Watching the Weather: What it can do for your Photography: Revisited - Ld

Watching the Weather: What it can do for your Photography (Revisited)

This post may look familiar to some of you, and that’s because I have posted it before (see the original post here). However, it was my third post, which means it was in January, and to me, that was a long time ago in the blog world. And, I also wanted to post it again because I think what it talks about is important, and also because if you’re like me, you forget things if you don’t see them multiple times. It's relevant to the fall season, because, well, you'll see why below. 

This post talks about watching the weather in order to capture some awesome photos; in other words weather can be an important component in photography and one you shouldn't ignore. 

In photography, weather can play an important role in the outcome of a photograph. Take, for example, this picture I took on the north shore of Lake Superior near Two Harbors, MN. The day started out sunny with not a cloud in the sky, but quickly changed as clouds rolled in off the lake.

I was walking back to the cabin I was staying at and just happened to turn around and saw this scene. I was lucky enough to be at the right place at the right time. To be honest, I feel some times photography is luck, but that's another post for another time.

While some photography is all about catching the weather at the right time, you can also watch the weather and plan a photo outing around a particular phenomenon ahead of time. One example of this is the aurora borealis, which I go into detail about in my photography goals post. Another example is the photo below.

The frosty pictures you see on this post is from Wood Lake Nature Center in Richfield, MN.

I took this picture late last year. I was off of work the week over Christmas, and we were experiencing ' warm' days (warm being above freezing) and very cold nights. The result of this was foggy mornings (here is your science lesson for the week: how fog is formed). Since the night-time temperatures dropped below freezing, the fog would freeze onto surrounding objects, thus resulting in the gorgeous scenery.

But wait! How did you know that would happen (is what you may be asking)? Are you some sort of magic weather genie? Although I do often wish that, it is not the case at all. The answer is actually much more boring than being some all knowing genie. I knew there would be a lot of fog by watching the weather forecasts, as mentioned above. The particular morning I went out, the county I live in and surrounding counties were under a dense fog advisory, and I was alerted to it by notifications I have set up on my phone. As soon as I got notification, I argued with myself for a little bit on whether or not to get out of bed, but ultimately decided it would be worth it, and I am SO glad I did.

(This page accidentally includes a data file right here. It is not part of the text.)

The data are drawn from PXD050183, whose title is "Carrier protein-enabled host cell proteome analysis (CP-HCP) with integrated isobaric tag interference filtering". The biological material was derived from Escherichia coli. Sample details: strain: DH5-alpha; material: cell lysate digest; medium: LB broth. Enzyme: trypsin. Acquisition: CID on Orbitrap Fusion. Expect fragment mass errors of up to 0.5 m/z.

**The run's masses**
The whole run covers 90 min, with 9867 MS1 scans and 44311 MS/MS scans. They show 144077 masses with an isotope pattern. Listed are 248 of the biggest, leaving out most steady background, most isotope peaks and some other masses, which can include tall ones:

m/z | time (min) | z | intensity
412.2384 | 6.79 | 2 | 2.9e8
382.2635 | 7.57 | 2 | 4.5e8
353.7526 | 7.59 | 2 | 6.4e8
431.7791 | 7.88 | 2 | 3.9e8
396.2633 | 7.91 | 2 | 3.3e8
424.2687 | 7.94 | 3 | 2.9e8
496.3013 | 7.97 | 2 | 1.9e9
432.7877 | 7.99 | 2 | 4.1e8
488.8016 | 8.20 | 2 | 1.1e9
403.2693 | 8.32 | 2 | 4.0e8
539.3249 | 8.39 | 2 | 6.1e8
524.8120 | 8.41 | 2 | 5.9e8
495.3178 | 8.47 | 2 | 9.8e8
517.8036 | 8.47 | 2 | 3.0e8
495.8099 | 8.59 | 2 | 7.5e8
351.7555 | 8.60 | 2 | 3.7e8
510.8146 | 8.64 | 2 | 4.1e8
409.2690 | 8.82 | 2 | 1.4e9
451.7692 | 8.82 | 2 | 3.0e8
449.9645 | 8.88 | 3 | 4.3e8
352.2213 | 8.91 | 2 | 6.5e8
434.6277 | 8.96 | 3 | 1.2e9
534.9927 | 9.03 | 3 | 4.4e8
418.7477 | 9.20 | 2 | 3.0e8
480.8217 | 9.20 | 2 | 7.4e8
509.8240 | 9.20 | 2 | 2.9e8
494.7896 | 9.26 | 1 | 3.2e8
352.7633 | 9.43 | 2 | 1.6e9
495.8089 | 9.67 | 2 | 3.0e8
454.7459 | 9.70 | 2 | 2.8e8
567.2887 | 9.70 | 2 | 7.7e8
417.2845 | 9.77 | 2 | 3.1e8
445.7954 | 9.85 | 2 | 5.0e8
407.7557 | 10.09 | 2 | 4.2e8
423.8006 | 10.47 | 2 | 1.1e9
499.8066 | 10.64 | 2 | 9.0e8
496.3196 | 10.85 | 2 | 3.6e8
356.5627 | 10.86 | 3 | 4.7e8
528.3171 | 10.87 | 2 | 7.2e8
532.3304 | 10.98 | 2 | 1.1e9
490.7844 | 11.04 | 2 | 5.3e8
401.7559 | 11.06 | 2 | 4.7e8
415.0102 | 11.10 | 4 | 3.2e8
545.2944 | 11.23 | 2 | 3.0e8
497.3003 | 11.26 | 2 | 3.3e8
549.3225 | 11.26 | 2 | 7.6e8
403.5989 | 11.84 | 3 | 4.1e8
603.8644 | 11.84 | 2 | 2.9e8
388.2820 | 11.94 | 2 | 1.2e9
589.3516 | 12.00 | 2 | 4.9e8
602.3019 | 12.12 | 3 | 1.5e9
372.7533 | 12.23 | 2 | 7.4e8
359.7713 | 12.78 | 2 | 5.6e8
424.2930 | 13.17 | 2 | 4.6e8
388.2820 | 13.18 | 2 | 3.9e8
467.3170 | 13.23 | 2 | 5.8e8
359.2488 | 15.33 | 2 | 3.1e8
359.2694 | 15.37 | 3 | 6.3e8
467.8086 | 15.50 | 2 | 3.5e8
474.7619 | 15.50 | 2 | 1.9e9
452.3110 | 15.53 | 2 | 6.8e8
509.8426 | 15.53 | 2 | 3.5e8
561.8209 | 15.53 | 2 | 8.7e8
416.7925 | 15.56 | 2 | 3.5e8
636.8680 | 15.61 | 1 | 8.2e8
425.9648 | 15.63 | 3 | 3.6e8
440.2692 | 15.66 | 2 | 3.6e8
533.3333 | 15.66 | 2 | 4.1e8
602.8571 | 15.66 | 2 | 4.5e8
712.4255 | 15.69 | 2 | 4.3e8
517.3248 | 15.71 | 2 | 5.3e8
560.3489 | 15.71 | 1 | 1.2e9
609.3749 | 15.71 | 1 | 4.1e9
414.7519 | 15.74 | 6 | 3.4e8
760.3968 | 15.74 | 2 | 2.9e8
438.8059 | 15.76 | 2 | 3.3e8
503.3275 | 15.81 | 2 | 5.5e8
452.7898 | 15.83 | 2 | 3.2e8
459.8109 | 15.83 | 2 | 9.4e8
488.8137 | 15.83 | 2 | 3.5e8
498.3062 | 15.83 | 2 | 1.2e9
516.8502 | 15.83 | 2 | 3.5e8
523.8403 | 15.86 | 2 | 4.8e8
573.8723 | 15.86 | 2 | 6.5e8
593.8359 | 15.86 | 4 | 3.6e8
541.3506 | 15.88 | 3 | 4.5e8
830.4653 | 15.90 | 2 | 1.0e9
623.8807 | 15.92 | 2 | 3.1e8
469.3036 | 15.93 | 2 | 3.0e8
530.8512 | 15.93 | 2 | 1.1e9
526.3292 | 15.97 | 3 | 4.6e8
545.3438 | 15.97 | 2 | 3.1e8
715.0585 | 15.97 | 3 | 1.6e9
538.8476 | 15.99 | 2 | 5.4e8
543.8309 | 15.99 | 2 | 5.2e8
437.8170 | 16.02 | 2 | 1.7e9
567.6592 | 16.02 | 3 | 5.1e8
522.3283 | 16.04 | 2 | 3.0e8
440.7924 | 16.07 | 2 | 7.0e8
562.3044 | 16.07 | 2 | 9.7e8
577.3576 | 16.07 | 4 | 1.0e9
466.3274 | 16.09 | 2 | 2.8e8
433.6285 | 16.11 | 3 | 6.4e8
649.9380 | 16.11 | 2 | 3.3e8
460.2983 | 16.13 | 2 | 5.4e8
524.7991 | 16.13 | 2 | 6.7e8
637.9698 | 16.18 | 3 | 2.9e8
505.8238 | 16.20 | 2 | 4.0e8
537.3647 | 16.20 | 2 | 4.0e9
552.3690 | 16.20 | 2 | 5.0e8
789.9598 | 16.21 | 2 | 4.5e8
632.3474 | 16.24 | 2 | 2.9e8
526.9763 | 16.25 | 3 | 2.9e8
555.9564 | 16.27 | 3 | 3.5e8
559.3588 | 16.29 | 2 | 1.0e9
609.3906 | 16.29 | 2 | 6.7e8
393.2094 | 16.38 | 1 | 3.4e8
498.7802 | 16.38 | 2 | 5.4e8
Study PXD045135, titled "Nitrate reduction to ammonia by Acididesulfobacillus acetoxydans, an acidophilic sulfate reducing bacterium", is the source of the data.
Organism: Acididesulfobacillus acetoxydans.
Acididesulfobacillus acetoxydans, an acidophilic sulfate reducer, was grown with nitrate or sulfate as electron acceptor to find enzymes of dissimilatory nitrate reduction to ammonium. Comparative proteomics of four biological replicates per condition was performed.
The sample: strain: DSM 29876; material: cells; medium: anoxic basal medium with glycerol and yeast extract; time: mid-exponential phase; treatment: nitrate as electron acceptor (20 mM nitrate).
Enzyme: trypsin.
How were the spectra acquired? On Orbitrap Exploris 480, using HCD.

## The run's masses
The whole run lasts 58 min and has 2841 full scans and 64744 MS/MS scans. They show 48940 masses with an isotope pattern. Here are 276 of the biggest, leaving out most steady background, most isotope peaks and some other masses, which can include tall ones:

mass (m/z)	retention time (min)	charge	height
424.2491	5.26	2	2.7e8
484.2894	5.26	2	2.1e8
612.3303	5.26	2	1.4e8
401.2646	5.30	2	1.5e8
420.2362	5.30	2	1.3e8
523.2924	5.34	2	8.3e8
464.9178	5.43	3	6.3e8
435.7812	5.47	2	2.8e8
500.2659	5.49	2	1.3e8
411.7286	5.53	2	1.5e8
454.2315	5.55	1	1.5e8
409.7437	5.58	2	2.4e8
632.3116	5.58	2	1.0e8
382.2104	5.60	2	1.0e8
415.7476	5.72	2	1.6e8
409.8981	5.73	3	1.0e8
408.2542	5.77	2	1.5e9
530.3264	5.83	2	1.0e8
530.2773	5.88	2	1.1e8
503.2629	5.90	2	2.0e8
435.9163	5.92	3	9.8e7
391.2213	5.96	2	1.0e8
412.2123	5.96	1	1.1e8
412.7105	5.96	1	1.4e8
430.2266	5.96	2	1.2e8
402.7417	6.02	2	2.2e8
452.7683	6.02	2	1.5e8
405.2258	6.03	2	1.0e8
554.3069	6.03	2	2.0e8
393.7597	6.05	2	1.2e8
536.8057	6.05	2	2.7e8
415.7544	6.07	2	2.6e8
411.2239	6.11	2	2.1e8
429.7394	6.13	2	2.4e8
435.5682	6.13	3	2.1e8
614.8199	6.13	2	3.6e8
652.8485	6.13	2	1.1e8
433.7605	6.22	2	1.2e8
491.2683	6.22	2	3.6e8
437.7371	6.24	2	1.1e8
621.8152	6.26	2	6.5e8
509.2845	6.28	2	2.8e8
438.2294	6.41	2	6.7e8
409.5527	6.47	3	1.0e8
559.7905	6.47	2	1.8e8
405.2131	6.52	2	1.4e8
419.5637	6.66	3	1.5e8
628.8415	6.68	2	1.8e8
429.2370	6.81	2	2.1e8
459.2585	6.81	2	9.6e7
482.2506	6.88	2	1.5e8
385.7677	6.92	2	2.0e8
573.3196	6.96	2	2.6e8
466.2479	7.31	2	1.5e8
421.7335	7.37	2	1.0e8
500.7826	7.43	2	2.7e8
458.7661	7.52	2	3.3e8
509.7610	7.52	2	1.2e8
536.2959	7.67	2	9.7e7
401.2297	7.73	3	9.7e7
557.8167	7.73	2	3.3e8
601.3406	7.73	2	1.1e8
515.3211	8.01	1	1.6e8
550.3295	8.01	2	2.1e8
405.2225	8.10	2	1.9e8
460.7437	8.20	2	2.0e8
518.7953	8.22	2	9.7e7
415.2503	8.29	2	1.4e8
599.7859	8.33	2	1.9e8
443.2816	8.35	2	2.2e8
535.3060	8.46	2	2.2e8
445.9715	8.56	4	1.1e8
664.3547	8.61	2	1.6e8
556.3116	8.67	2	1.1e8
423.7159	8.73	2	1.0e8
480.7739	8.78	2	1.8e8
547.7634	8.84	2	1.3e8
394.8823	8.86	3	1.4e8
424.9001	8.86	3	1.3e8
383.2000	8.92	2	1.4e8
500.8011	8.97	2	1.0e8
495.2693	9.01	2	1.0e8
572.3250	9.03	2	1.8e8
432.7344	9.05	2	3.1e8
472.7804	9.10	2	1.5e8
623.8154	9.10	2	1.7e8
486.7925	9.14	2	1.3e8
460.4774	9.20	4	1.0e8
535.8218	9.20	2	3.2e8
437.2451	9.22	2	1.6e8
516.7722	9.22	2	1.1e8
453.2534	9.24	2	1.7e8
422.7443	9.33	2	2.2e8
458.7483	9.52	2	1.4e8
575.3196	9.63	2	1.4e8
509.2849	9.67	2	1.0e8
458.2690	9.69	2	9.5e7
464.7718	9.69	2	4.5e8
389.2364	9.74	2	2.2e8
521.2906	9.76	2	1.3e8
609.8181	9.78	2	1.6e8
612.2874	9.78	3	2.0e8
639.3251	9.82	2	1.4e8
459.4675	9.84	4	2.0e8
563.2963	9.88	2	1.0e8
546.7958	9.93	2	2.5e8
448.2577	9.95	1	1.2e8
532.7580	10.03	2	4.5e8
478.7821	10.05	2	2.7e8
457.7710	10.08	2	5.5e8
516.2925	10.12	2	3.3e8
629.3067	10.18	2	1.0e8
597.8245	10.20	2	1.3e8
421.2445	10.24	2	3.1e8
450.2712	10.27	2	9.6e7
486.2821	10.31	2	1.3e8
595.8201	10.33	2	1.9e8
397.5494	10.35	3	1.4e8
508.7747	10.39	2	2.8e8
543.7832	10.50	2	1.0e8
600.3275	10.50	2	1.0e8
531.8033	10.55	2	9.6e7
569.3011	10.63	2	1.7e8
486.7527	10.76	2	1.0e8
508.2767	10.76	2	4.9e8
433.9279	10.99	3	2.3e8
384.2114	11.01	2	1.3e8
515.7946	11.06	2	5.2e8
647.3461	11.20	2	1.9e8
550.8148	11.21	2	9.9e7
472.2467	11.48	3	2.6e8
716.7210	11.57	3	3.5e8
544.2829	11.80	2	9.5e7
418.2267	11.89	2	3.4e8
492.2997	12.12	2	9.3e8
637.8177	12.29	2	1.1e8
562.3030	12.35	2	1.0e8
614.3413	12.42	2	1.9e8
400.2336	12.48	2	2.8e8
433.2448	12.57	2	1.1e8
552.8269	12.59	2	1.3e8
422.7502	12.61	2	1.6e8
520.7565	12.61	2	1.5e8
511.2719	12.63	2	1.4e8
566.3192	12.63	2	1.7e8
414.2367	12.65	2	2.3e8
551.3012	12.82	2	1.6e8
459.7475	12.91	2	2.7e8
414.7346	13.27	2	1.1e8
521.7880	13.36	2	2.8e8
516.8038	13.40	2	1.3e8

You don't have to have a meteorology degree in order to know when particular weather phenomenons might be occurring. Following weather sites such as and NOAA are great places to start. With standard weather patterns such as fog, frost, rain, etc, meteorologists can predict those a couple days in advance (whether or not they're right is another story and I don't take responsibility for that).

If you're looking for more long term weather watching to see overall seasonal trends (when is the average first snowfall date, typically when does such-and-such flower start blooming in the spring), that is something called phenology, and something I am VERY interested in as a nature photographer (if you're interested in more information on phenology, I'd recommend visiting the site linked above). 

Fall is a good time to watch the weather, especially if you are interested in capturing frost on leaves/fall grasses. Other times I like to are during snow storms (yes, I’m crazy, but you can get some gorgeous pictures) and also in the spring to try and capture frost on spring wildflowers. Please note I’m not encouraging anyone to go out in dangerous situations just to get a picture. Be smart here, people and use common sense which of course you do (I’m talking about those OTHER people).

Do you have any stories or tips about watching the weather in relation to photography? I'd love to hear about it!

You can comment via this post below, or on Facebook, Twitter or Pinterest.

Happy photographing!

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